Review Detail

Young Adult Fiction 1751
Truly Madly Royally
Overall rating 
 
3.0
Plot 
 
3.0
Characters 
 
3.0
Writing Style 
 
3.0
Truly Madly Royally was a cute-ish read that lacked a certain something to take it fully over the edge.

Zora is a modern day activist, socialist and do-gooder.

Zora is attending a prestigious college to prepare for (possible) attendance in the fall. While doing this she manages a community program, fully built on the back of an idea she came up with—to better her community.

She’s also in prep to receive awards for her work and grants (hopefully *fingers crossed) to fund her program dutifully called the ‘Walk Me Home Program.’ Zora is what adults wish kids would be, and there is no hidden agenda involved.

While attending this prestigious school, she meets, Owen, the prince. A chance encounter leads to public scrutiny. Now she has to choose. Is being close to the Prince worth all the hassle it’s causing?

The worthiness is something the reader will struggle with. Was it all worth it? With a lack of cutesy moments, and overall depth outside of covert conversations and wry smiles—one can’t tell if it is.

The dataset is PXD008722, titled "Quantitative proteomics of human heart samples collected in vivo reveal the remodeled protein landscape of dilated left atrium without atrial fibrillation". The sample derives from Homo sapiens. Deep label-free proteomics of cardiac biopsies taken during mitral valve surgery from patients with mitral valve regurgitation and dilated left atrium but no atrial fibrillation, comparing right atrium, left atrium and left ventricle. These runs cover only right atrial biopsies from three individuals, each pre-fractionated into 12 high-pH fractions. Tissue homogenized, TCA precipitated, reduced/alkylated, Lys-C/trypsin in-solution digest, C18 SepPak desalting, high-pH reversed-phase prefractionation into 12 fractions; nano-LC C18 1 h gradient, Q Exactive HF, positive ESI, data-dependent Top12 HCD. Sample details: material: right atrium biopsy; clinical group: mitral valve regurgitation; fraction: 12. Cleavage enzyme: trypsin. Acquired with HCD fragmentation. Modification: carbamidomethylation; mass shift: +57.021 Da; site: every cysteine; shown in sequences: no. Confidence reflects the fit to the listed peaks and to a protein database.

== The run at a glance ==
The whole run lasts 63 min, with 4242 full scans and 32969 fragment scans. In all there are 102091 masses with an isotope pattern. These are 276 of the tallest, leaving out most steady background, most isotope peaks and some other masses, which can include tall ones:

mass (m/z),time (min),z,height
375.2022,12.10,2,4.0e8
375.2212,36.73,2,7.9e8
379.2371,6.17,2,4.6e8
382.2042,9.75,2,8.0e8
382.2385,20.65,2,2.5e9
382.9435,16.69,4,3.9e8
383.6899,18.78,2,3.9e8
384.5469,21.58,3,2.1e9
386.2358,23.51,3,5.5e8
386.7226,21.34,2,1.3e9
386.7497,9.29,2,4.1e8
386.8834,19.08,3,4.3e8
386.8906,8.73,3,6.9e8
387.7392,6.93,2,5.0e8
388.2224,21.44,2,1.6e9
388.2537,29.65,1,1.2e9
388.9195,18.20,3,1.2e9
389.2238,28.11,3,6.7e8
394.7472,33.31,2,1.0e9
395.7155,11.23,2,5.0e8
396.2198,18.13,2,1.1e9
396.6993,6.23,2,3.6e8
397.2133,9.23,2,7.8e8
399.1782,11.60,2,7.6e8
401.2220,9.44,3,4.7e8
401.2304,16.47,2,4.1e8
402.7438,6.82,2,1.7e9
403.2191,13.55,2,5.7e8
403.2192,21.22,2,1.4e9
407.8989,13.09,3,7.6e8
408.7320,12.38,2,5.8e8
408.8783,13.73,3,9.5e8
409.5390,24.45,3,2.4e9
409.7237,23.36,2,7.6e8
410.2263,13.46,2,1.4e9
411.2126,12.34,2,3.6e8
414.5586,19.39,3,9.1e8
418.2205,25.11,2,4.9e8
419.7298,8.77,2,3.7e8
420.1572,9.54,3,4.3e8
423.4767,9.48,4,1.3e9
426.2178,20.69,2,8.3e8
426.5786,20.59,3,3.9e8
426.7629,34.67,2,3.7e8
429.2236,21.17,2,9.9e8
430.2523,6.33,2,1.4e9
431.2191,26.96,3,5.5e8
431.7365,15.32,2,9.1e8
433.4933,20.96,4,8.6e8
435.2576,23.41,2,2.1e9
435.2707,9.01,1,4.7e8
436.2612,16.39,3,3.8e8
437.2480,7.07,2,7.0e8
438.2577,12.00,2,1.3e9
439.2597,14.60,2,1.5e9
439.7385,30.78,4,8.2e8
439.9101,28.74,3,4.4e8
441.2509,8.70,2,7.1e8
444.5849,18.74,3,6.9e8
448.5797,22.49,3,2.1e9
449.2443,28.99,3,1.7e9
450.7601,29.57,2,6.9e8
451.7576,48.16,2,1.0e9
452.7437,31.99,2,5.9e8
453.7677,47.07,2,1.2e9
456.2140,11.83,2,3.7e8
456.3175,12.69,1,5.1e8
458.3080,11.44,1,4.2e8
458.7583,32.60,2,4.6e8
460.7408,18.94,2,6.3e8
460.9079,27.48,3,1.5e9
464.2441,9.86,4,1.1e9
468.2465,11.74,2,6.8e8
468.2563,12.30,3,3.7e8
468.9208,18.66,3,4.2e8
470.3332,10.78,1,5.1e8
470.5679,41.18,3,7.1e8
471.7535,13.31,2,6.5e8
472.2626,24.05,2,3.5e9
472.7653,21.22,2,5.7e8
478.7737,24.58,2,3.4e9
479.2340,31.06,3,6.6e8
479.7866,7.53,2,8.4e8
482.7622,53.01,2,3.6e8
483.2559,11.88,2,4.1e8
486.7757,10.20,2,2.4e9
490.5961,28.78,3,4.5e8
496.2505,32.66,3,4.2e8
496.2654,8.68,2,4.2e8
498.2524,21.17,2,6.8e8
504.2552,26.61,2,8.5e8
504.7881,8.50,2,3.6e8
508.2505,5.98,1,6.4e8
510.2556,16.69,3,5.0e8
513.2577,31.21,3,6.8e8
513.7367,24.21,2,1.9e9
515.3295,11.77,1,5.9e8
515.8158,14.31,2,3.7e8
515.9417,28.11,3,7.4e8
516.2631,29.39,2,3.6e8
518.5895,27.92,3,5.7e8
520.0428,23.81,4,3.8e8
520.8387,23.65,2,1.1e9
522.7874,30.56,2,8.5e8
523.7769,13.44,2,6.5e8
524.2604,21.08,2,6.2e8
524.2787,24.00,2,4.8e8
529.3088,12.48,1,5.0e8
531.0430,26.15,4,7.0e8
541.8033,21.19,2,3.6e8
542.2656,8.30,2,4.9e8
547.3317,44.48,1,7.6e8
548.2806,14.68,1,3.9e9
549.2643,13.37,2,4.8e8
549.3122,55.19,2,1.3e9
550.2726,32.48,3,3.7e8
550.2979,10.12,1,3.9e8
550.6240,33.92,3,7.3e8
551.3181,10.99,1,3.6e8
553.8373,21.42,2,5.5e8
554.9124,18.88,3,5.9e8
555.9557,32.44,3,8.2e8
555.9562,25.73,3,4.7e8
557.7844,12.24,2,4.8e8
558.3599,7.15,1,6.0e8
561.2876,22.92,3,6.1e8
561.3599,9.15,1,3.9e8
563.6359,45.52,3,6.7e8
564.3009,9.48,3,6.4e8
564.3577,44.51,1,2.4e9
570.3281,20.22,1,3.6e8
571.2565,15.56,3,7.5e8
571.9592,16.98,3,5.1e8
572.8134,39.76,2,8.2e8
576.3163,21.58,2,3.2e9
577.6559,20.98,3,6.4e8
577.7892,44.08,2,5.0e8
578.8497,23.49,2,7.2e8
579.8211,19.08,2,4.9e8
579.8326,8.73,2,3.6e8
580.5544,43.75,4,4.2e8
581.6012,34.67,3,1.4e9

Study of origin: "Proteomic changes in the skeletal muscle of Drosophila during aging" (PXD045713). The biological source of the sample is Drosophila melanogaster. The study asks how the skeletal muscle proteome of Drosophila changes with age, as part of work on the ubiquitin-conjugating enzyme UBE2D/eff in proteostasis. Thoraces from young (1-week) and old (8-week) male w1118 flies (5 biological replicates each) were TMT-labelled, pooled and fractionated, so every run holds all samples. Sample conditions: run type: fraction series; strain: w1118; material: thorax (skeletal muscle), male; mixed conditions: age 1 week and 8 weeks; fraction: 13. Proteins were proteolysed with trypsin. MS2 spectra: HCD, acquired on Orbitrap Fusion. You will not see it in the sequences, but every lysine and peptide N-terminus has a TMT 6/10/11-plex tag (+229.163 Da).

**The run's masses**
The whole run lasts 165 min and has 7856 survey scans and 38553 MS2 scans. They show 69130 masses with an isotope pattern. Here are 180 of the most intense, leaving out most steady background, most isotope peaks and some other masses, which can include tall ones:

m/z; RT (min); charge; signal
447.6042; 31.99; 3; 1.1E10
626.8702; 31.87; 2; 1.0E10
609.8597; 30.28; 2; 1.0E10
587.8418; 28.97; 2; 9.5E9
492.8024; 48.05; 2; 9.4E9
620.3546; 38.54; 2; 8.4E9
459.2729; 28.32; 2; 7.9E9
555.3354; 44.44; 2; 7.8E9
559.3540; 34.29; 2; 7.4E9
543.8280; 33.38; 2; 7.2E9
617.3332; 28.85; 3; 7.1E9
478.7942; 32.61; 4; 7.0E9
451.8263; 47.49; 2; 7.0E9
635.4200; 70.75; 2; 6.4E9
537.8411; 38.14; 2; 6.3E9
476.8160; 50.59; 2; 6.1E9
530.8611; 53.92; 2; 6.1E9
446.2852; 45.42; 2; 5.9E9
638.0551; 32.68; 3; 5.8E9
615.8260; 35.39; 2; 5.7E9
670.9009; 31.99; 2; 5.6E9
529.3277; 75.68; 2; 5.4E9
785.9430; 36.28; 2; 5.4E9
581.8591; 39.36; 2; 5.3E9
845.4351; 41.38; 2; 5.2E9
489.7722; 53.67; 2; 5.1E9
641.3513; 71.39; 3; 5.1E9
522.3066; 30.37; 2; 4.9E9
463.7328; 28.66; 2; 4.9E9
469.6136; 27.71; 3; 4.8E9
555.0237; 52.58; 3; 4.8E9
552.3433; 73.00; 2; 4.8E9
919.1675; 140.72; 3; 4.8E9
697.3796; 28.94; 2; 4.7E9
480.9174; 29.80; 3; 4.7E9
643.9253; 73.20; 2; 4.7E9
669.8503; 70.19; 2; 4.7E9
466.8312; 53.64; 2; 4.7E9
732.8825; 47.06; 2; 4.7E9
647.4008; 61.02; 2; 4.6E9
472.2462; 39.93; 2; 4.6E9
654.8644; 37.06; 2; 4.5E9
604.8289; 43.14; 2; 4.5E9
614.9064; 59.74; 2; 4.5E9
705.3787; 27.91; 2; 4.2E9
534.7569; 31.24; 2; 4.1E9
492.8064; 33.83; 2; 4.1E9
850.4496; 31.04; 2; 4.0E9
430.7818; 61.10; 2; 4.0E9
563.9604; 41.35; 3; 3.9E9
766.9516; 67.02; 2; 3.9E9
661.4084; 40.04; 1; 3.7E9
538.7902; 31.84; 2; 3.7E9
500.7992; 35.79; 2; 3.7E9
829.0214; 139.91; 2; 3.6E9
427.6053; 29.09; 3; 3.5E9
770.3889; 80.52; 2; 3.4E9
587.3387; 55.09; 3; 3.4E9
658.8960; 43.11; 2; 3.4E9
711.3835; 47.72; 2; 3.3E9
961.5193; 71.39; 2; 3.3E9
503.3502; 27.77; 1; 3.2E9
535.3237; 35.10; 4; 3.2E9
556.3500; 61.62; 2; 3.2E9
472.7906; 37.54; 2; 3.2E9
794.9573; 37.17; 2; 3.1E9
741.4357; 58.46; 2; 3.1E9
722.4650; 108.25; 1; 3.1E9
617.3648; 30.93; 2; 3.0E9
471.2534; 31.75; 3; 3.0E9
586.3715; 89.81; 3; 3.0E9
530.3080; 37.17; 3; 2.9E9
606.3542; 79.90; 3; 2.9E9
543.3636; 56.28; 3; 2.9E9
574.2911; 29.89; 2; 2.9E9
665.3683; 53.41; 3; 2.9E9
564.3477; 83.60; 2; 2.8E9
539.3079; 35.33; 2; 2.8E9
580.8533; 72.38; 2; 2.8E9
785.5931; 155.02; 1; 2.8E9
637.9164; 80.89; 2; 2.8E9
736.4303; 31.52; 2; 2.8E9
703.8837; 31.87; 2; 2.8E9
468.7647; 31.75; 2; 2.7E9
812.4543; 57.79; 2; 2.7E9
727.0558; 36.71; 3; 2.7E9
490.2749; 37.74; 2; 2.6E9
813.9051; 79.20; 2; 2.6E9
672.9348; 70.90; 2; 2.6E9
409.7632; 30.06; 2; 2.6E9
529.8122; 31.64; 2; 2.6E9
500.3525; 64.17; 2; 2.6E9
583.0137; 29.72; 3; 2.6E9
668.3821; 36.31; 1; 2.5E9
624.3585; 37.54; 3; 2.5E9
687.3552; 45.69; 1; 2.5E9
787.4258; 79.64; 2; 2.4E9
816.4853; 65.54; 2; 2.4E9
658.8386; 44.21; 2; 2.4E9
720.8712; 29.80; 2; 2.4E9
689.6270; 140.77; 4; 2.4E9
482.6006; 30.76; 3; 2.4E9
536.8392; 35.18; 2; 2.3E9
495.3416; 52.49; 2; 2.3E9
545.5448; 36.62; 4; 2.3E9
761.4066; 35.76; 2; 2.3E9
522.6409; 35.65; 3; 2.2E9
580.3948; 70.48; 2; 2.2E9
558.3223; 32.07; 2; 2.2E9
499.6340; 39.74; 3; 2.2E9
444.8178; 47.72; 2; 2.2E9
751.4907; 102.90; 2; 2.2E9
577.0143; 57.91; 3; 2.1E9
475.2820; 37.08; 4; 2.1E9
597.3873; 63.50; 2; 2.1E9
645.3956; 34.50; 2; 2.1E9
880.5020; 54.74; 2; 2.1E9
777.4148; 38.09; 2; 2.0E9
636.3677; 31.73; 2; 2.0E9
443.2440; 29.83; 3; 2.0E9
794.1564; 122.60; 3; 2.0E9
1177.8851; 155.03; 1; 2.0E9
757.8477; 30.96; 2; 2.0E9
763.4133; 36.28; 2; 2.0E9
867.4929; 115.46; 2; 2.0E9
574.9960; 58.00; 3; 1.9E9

The romance is severely lacking, only told in small sections and bursts (though cute-ish). It doesn’t carry the story and left this reader feeling a little shortchanged.

Don’t be mistaken the characters are root-worthy, but the romance was disappointing.

As far as the plot, though the book seems to have an agenda, it’s slow getting there and leaves the reader feeling less satiated than expected. It seems to get nowhere. The ending is pretty meh in terms of the happiness factor. It’s a happy ending, but it’s less happy and more expectant.

With an almost ripped from the headlines plot,  from an obvious Harry and Meghan supporter; the book doesn’t excite in the way an upcoming royal nuptial would.

What it doesn’t lack, however, is black positivity. Positivity, that will excite readers young and old by delving into historical facts (True or not true, that is not clear without research) and overall black joy, the book does an outstanding job of being black positive—while keeping its authenticity.

Many young readers will relish in the inclusivity. But it lacks oomph and romance.

The writing is good, but it doesn’t make up for what it lacks.

Is it worth buying? Sure. Just don’t lean too heavily on the romance the cover portrays.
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